Adventure Tourism in Africa

Niche market report that examines the state of adventure tourism around the world and in Africa, the emerging and main destinations for adventure tourism in Africa, profiles of the adventure tourist, and the future for adventure tourism in Africa to 2030.

The Brief

Adventure tourism is one of the world’s largest niches in the global tourism industry today and it is one that is expanding and evolving rapidly as demand for experiential travel increases.  Travel to Africa has long been regarded as an ‘adventure’ in itself and is one of the world’s most challenging destinations to visit.   Acorn was commissioned by Mintel to profile the adventure travel segment in Africa, identify the market in the major providing countries and forecast the future for adventure tourism on the continent. 

Our Solution

Consulting a wide range of trusted sources, Acorn accumulated extensive and robust market research data on the vast adventure tourism segment, both globally and in Africa in order to present a detailed picture of the market.  This included a full definition of the term ‘adventure tourism’; an outline of the volume and value of the market and provided a distinction of typical adventure activities, both hard and soft.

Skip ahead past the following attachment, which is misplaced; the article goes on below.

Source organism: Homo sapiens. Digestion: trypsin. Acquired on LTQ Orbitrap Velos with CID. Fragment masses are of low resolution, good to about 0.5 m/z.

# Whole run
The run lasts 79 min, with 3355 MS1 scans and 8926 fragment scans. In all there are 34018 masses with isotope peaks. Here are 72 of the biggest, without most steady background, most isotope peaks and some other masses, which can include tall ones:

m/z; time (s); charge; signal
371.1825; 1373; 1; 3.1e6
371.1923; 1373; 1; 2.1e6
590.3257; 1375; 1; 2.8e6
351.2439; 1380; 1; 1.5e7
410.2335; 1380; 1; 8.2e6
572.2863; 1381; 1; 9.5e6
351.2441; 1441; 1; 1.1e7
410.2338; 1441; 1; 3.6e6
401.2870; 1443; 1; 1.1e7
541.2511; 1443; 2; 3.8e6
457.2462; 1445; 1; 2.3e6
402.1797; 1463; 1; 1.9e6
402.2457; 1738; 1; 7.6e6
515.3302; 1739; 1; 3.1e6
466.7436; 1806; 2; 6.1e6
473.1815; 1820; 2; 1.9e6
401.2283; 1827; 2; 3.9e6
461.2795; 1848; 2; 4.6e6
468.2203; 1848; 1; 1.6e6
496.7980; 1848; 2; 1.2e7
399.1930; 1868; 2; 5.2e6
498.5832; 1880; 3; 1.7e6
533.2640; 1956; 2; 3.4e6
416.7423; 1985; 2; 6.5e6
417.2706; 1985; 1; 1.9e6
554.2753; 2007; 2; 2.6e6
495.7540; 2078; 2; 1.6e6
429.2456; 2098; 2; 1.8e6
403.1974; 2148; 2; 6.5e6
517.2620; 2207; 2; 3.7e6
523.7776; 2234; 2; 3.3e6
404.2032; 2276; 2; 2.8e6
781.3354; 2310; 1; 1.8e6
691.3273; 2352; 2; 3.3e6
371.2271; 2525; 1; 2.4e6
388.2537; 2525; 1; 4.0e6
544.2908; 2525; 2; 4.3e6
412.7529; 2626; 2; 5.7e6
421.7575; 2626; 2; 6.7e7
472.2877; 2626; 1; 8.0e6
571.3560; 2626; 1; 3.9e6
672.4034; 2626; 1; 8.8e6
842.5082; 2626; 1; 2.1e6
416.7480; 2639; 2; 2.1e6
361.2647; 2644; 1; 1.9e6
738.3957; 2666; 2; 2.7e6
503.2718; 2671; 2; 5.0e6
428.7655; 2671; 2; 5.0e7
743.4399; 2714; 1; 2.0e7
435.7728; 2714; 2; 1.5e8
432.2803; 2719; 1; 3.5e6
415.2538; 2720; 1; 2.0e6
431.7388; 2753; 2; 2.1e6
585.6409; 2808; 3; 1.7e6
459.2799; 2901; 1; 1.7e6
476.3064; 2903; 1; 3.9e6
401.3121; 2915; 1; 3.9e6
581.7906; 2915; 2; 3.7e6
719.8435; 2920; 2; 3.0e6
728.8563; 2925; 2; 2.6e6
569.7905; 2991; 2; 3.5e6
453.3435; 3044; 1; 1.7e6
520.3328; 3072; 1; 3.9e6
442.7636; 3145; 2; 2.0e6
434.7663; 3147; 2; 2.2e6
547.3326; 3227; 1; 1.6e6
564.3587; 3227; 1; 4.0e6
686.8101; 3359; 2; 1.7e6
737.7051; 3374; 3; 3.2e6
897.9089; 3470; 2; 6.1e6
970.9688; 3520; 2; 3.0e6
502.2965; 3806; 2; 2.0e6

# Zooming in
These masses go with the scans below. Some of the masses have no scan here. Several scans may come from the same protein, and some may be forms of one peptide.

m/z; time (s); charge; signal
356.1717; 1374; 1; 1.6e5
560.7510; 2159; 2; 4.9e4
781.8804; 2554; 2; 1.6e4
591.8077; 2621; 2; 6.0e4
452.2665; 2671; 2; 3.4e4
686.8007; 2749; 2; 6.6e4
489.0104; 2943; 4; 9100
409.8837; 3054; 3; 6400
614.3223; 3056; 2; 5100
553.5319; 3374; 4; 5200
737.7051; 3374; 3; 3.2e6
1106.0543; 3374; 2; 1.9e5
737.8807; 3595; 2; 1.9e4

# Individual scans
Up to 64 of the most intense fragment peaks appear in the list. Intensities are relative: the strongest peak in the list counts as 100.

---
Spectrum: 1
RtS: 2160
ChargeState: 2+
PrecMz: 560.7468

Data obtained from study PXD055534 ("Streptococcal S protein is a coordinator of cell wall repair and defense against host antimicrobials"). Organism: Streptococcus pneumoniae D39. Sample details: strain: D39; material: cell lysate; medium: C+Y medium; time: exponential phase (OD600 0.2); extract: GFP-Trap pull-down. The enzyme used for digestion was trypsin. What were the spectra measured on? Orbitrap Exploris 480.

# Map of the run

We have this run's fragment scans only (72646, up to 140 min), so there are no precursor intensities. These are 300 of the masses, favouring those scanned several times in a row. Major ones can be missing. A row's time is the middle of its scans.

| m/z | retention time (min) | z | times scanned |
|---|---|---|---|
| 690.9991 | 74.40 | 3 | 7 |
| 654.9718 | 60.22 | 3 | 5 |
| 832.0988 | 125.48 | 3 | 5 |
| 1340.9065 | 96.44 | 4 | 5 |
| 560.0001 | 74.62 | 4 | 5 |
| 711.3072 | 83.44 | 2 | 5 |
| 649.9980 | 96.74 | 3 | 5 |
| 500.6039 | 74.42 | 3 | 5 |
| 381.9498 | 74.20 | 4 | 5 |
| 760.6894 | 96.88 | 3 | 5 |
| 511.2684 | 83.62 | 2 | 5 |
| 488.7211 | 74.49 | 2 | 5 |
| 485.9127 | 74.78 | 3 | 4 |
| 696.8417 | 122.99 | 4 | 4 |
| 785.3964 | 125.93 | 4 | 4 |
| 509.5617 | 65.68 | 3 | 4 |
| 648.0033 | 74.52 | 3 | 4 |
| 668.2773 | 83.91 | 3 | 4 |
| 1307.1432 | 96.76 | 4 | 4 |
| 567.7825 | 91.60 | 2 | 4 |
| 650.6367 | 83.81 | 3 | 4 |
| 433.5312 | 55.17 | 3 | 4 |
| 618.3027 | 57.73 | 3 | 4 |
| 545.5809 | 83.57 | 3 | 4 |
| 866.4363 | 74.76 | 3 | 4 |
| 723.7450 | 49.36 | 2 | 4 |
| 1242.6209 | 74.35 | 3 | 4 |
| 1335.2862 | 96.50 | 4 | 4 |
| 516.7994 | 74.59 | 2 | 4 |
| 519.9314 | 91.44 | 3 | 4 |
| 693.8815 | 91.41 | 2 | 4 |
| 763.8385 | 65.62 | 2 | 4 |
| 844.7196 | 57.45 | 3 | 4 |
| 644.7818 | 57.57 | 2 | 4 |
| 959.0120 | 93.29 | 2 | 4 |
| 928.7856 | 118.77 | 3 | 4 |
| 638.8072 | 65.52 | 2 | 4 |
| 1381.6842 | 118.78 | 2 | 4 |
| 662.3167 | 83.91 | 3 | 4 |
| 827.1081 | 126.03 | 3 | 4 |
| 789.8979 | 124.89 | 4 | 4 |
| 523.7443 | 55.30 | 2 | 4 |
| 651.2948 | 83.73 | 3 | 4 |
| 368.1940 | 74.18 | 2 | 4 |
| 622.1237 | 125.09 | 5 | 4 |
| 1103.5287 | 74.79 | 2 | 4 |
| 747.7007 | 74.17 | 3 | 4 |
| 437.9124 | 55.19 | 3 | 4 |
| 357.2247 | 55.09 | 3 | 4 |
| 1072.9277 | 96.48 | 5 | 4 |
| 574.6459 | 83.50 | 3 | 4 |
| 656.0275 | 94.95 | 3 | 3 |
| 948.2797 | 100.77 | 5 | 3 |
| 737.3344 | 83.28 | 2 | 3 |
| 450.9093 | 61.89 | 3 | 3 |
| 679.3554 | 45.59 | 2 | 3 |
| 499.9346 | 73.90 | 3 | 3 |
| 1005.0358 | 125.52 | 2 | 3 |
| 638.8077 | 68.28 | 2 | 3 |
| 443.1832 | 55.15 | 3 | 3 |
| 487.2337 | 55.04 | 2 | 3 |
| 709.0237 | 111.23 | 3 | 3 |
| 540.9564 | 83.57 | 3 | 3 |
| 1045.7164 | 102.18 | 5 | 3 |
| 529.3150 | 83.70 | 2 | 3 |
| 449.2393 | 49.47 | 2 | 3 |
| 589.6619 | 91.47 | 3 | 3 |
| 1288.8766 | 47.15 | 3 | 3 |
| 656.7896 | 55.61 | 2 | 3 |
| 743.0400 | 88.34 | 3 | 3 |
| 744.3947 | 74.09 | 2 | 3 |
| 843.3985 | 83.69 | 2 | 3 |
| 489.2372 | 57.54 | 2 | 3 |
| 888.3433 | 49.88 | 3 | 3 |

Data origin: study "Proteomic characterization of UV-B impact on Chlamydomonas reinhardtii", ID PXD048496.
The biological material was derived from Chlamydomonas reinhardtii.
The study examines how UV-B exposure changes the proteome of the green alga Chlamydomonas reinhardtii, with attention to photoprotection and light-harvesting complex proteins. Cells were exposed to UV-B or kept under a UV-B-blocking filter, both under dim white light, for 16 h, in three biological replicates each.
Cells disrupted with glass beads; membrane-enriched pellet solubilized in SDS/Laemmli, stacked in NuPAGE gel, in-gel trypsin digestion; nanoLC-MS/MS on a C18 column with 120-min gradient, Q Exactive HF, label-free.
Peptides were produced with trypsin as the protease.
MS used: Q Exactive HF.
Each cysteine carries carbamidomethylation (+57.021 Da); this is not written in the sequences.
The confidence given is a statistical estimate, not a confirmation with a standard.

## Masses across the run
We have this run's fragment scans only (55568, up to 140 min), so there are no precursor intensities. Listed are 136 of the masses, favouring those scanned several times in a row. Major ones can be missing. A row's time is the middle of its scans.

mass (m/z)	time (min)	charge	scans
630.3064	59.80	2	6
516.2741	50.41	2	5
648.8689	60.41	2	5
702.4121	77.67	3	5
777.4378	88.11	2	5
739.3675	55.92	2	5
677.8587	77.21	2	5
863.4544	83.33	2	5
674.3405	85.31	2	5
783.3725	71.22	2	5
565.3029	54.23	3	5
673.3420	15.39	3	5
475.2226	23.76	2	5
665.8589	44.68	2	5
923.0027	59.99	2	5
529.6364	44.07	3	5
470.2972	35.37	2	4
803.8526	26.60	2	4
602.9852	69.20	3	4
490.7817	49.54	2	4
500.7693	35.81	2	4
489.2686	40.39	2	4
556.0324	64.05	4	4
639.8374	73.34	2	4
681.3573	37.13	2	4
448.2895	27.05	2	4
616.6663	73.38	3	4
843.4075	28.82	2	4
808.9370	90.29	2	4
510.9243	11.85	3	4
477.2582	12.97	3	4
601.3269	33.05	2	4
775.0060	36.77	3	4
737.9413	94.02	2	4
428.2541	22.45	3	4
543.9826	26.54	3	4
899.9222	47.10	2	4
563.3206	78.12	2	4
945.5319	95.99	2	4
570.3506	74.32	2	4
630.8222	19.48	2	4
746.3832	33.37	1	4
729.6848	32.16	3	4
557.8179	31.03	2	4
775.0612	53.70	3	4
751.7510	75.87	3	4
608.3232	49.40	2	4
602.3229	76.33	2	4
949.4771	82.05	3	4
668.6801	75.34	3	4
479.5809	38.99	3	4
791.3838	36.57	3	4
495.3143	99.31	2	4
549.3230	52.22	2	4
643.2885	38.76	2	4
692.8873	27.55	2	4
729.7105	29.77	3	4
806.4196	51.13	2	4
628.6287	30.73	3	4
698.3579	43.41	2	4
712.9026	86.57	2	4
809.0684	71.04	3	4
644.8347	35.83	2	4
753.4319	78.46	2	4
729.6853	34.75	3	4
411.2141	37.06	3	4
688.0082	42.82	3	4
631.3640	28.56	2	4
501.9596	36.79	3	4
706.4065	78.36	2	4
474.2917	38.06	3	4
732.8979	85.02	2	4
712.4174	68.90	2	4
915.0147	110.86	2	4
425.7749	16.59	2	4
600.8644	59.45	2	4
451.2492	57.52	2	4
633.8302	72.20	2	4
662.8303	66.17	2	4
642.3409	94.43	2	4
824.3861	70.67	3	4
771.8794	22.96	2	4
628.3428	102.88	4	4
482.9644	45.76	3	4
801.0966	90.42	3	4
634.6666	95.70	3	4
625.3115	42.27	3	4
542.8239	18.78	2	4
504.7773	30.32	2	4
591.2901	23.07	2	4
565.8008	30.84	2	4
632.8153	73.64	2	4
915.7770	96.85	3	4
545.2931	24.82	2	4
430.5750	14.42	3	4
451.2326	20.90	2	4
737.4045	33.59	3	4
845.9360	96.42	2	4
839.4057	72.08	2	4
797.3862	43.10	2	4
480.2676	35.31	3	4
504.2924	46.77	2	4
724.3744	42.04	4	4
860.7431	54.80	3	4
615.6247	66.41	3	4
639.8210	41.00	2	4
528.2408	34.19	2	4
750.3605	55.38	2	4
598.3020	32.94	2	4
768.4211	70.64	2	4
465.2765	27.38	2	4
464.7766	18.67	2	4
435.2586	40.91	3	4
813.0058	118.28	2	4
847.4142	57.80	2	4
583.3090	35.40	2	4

The tourism sector in Africa was also analysed to provide context and the leading countries for adventure tourism were identified, both emerging and more established destinations.  The report profiled a wide range of adventure activities that can be enjoyed on the continent which were further segmented by type including physical activities, cultural activities, volunteering and independent travel.  Tourist profiles and motivations were also discussed along with tour operators serving the sector.

Outcome

The report concluded that the adventure travel segment offered considerable potential for tourism development in Africa.  The continent is already one of the best places to participate in some of the most challenging activities on the planet and as the adventure tourist continues to seek increased personal enrichment and challenges in more remote destinations, so Africa looks set to benefit.  The traveller market is also broadening to include families, multi-generational groups and increased numbers of ‘soft adventurers’ looking for new challenges.  Initiatives to make travel to Africa easier will support growth, such as the expanding air sector and the East Africa Tourist Visa that was launched in 2014.  A similar scheme for southern African countries was in the pipeline for launch in 2018.